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Listening to: Tomasz Stanko Quartet, Lontano

A review of the Tomasz Stanko Quartet’s Lontano (2006)

Tomasz Stanko is a Polish jazz trumpeter who sounds a little like Miles Davis without anger. Lontano contains a series of thoughtful, quiet and slightly angular (maybe geometric is a better word) pieces made with a young trio consisting of Marcin Wasilewski (p), Slamowir Kurkiewicz (b) and drummer Michal Miskiewicz. (These three have also made two very good piano trio recordings of their own that I’ll write about another time.)

This is a particularly European form of jazz – a specific interpretation of the American tradition, fused not with classical forms as one might expect, but rather imbued with a cinematic quality that results in a sort of abstract mood music whose melodies, harmonies and modality are rooted in jazz but which, at the same time, is largely disconnected from jazz history. Its connection to the blues is as abstract as, say, Ennio Morricone’s might be.

It’s a spacious, still music, this. I found myself paying very close attention to the finest details, the smallest plink of a piano key, bru shes against drum heads, the sound of the piano’s sustain pedal being depressed, the breathiness of Stanko’s muted but crystal clear tone. Much is expressed by virtue of not actually being played; it’s hinted-at, barely there, suppressed because it’s not really necessary. Where many jazz ensembles focus their improvisation on filling space (by trading off between soloists, for example), this quartet is primarily about getting out of each other’s way. Its economy is its great strength.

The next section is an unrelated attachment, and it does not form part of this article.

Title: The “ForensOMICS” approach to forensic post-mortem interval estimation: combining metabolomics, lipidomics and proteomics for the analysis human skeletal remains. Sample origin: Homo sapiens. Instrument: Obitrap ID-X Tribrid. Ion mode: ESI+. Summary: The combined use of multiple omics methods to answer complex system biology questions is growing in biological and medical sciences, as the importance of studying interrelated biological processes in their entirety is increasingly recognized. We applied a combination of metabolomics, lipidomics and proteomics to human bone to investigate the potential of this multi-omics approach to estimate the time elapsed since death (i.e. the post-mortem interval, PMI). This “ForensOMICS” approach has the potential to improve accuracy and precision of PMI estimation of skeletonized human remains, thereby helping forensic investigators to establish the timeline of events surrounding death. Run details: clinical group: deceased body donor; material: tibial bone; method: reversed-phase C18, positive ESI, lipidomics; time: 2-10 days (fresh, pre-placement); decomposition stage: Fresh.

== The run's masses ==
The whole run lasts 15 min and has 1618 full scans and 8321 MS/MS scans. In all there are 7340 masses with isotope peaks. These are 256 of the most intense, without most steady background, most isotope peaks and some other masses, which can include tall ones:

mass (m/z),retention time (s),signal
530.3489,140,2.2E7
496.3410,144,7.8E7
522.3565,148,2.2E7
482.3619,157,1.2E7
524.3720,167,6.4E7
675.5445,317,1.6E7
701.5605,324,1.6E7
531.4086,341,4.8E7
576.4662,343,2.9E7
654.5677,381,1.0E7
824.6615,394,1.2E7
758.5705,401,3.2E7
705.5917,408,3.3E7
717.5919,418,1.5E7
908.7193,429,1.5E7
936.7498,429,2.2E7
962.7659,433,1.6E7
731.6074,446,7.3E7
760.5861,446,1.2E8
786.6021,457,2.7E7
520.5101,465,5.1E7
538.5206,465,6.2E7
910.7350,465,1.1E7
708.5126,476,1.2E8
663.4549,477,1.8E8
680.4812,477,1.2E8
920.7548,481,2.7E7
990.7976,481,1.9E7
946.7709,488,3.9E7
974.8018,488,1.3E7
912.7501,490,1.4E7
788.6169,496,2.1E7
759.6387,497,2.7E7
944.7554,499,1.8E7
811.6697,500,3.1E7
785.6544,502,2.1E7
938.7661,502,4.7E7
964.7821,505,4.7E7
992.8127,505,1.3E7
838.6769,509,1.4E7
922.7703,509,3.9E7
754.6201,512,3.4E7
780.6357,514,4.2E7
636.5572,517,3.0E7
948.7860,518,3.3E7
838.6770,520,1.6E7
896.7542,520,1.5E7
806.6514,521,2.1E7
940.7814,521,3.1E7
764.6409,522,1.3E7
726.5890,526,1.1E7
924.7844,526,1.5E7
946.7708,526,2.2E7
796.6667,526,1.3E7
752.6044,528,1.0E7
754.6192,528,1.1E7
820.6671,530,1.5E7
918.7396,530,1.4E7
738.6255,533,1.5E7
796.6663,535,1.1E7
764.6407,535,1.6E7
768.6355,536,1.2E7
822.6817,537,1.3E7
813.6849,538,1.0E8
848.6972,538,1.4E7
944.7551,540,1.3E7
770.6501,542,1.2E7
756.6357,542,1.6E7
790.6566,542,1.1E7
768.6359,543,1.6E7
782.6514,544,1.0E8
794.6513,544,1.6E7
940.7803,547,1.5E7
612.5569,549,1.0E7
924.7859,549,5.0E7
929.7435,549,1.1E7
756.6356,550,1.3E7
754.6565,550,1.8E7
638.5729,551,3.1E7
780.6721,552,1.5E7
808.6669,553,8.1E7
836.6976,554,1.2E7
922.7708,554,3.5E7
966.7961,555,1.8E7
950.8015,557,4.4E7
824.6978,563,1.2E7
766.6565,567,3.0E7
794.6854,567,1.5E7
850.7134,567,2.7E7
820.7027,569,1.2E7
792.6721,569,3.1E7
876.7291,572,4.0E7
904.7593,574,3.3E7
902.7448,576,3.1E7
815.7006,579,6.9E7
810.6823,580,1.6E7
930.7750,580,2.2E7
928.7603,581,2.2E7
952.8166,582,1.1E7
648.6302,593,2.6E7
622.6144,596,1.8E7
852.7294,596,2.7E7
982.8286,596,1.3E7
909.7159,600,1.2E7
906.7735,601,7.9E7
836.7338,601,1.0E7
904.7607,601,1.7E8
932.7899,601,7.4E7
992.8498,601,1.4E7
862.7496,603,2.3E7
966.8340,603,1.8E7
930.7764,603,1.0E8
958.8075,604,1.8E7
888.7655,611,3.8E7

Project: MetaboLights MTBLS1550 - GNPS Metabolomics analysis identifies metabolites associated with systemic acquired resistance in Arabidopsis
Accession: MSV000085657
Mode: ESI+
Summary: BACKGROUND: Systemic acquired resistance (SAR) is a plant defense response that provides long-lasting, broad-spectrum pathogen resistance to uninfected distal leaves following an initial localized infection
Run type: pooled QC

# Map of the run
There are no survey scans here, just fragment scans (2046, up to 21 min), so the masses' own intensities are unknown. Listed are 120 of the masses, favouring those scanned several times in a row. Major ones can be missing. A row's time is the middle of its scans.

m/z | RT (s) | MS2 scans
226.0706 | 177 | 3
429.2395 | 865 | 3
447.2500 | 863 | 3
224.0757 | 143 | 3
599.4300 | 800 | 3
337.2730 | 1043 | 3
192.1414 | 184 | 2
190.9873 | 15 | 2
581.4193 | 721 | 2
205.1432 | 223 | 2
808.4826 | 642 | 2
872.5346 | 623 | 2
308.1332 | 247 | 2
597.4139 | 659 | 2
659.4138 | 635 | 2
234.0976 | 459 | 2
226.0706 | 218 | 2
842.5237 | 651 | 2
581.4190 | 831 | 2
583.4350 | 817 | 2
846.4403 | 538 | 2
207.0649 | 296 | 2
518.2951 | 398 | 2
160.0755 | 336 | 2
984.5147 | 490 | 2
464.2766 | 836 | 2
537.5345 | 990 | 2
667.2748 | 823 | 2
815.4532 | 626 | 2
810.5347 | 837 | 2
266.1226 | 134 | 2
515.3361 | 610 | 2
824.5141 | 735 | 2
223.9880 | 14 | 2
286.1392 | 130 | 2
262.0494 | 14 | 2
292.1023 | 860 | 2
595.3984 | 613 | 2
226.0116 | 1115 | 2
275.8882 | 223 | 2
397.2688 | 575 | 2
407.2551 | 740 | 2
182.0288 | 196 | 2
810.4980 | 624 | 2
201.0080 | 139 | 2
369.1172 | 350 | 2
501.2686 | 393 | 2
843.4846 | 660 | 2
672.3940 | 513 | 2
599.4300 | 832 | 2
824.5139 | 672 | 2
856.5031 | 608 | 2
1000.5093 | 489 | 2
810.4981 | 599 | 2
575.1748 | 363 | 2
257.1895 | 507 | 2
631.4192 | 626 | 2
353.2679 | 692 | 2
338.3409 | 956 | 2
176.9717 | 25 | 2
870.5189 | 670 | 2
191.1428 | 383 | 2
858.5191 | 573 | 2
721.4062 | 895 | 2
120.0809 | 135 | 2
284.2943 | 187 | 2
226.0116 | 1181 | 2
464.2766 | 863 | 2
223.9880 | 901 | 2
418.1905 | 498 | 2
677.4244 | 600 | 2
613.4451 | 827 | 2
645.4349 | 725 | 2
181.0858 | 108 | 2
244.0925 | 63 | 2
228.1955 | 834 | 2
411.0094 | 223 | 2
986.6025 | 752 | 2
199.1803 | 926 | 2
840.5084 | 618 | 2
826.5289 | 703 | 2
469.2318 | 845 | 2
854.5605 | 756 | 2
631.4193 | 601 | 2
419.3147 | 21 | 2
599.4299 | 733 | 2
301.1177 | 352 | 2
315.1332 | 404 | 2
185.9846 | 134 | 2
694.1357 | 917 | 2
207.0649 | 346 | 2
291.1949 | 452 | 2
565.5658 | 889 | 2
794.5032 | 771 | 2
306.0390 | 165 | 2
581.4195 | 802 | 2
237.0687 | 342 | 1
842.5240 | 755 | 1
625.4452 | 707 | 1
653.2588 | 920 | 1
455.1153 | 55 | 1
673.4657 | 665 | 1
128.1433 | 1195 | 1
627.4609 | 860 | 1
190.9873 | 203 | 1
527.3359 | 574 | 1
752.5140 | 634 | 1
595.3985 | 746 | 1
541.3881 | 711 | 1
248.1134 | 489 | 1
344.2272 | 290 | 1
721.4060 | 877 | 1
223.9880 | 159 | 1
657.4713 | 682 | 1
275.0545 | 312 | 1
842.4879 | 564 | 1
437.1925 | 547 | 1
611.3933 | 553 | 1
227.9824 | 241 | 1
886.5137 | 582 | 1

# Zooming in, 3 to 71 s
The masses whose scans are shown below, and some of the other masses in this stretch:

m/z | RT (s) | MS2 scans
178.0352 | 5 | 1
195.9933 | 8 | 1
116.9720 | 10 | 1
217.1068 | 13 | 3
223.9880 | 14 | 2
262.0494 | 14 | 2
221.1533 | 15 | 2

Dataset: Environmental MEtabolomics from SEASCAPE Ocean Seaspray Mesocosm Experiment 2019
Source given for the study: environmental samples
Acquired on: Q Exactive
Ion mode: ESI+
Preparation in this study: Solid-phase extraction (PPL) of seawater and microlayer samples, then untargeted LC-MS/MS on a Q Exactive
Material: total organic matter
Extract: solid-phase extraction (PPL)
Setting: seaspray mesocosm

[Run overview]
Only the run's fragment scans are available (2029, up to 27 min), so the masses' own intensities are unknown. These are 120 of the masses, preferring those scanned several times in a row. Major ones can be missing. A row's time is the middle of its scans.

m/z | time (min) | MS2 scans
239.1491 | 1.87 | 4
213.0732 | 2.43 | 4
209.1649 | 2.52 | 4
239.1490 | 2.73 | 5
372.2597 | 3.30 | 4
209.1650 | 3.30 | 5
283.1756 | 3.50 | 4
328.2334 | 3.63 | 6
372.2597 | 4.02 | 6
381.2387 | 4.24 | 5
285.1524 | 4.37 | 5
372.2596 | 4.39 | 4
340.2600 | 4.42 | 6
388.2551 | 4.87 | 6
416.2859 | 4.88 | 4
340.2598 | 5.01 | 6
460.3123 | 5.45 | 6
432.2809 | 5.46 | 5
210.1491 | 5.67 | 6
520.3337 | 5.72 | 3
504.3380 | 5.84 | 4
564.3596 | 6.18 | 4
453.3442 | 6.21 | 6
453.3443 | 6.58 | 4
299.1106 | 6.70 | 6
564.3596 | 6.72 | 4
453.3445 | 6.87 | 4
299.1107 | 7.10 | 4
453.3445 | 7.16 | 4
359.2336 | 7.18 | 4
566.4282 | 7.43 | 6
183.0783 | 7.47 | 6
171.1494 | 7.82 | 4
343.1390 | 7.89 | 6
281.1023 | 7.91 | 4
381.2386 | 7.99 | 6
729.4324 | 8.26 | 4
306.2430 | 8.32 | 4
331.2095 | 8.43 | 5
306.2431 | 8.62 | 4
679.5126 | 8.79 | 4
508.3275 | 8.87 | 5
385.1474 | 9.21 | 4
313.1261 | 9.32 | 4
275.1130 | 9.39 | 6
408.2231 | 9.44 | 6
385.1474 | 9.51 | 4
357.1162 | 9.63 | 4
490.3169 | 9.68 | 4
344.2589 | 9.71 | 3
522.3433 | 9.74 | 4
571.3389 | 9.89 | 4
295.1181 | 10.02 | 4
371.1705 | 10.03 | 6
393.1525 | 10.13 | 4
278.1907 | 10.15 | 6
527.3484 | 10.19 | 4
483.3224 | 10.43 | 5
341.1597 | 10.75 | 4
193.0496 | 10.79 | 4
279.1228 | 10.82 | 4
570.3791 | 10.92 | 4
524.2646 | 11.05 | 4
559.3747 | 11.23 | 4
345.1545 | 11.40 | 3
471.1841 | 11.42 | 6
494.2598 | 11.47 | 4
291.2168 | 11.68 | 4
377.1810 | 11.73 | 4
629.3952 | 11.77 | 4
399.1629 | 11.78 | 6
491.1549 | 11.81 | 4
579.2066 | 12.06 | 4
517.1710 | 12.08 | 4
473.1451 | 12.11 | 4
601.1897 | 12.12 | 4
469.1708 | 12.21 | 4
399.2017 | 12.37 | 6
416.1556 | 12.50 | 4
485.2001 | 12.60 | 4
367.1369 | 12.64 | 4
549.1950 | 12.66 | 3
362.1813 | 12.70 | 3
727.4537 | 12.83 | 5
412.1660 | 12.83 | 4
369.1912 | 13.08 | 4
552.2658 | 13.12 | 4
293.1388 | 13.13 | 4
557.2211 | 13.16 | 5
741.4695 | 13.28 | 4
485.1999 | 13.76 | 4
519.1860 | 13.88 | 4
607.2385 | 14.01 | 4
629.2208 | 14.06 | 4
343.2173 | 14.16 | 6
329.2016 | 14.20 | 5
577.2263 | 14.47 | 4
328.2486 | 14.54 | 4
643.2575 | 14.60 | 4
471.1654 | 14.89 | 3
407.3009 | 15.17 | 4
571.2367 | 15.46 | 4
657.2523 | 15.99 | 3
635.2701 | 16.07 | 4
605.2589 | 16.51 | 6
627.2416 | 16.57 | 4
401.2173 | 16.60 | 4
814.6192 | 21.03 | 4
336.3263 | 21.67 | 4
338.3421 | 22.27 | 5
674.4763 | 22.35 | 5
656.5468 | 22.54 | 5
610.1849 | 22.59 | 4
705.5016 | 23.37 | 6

When they do decide to play more conventionally (like, for example, in the middle of ‘Cyrhla’, for me the standout track here), the effect is immense and uplifting: a simple blues-based improvisation suddenly seems like the most musical thing you’ve ever heard. And it’s not an effect that wanes on second and third listening. Even though you now know what’s coming, it’s still spectacular.

This is a very powerful band, led by an outstanding trumpeter. It may take you a listen or two to connect with it, but it’s quite rewarding.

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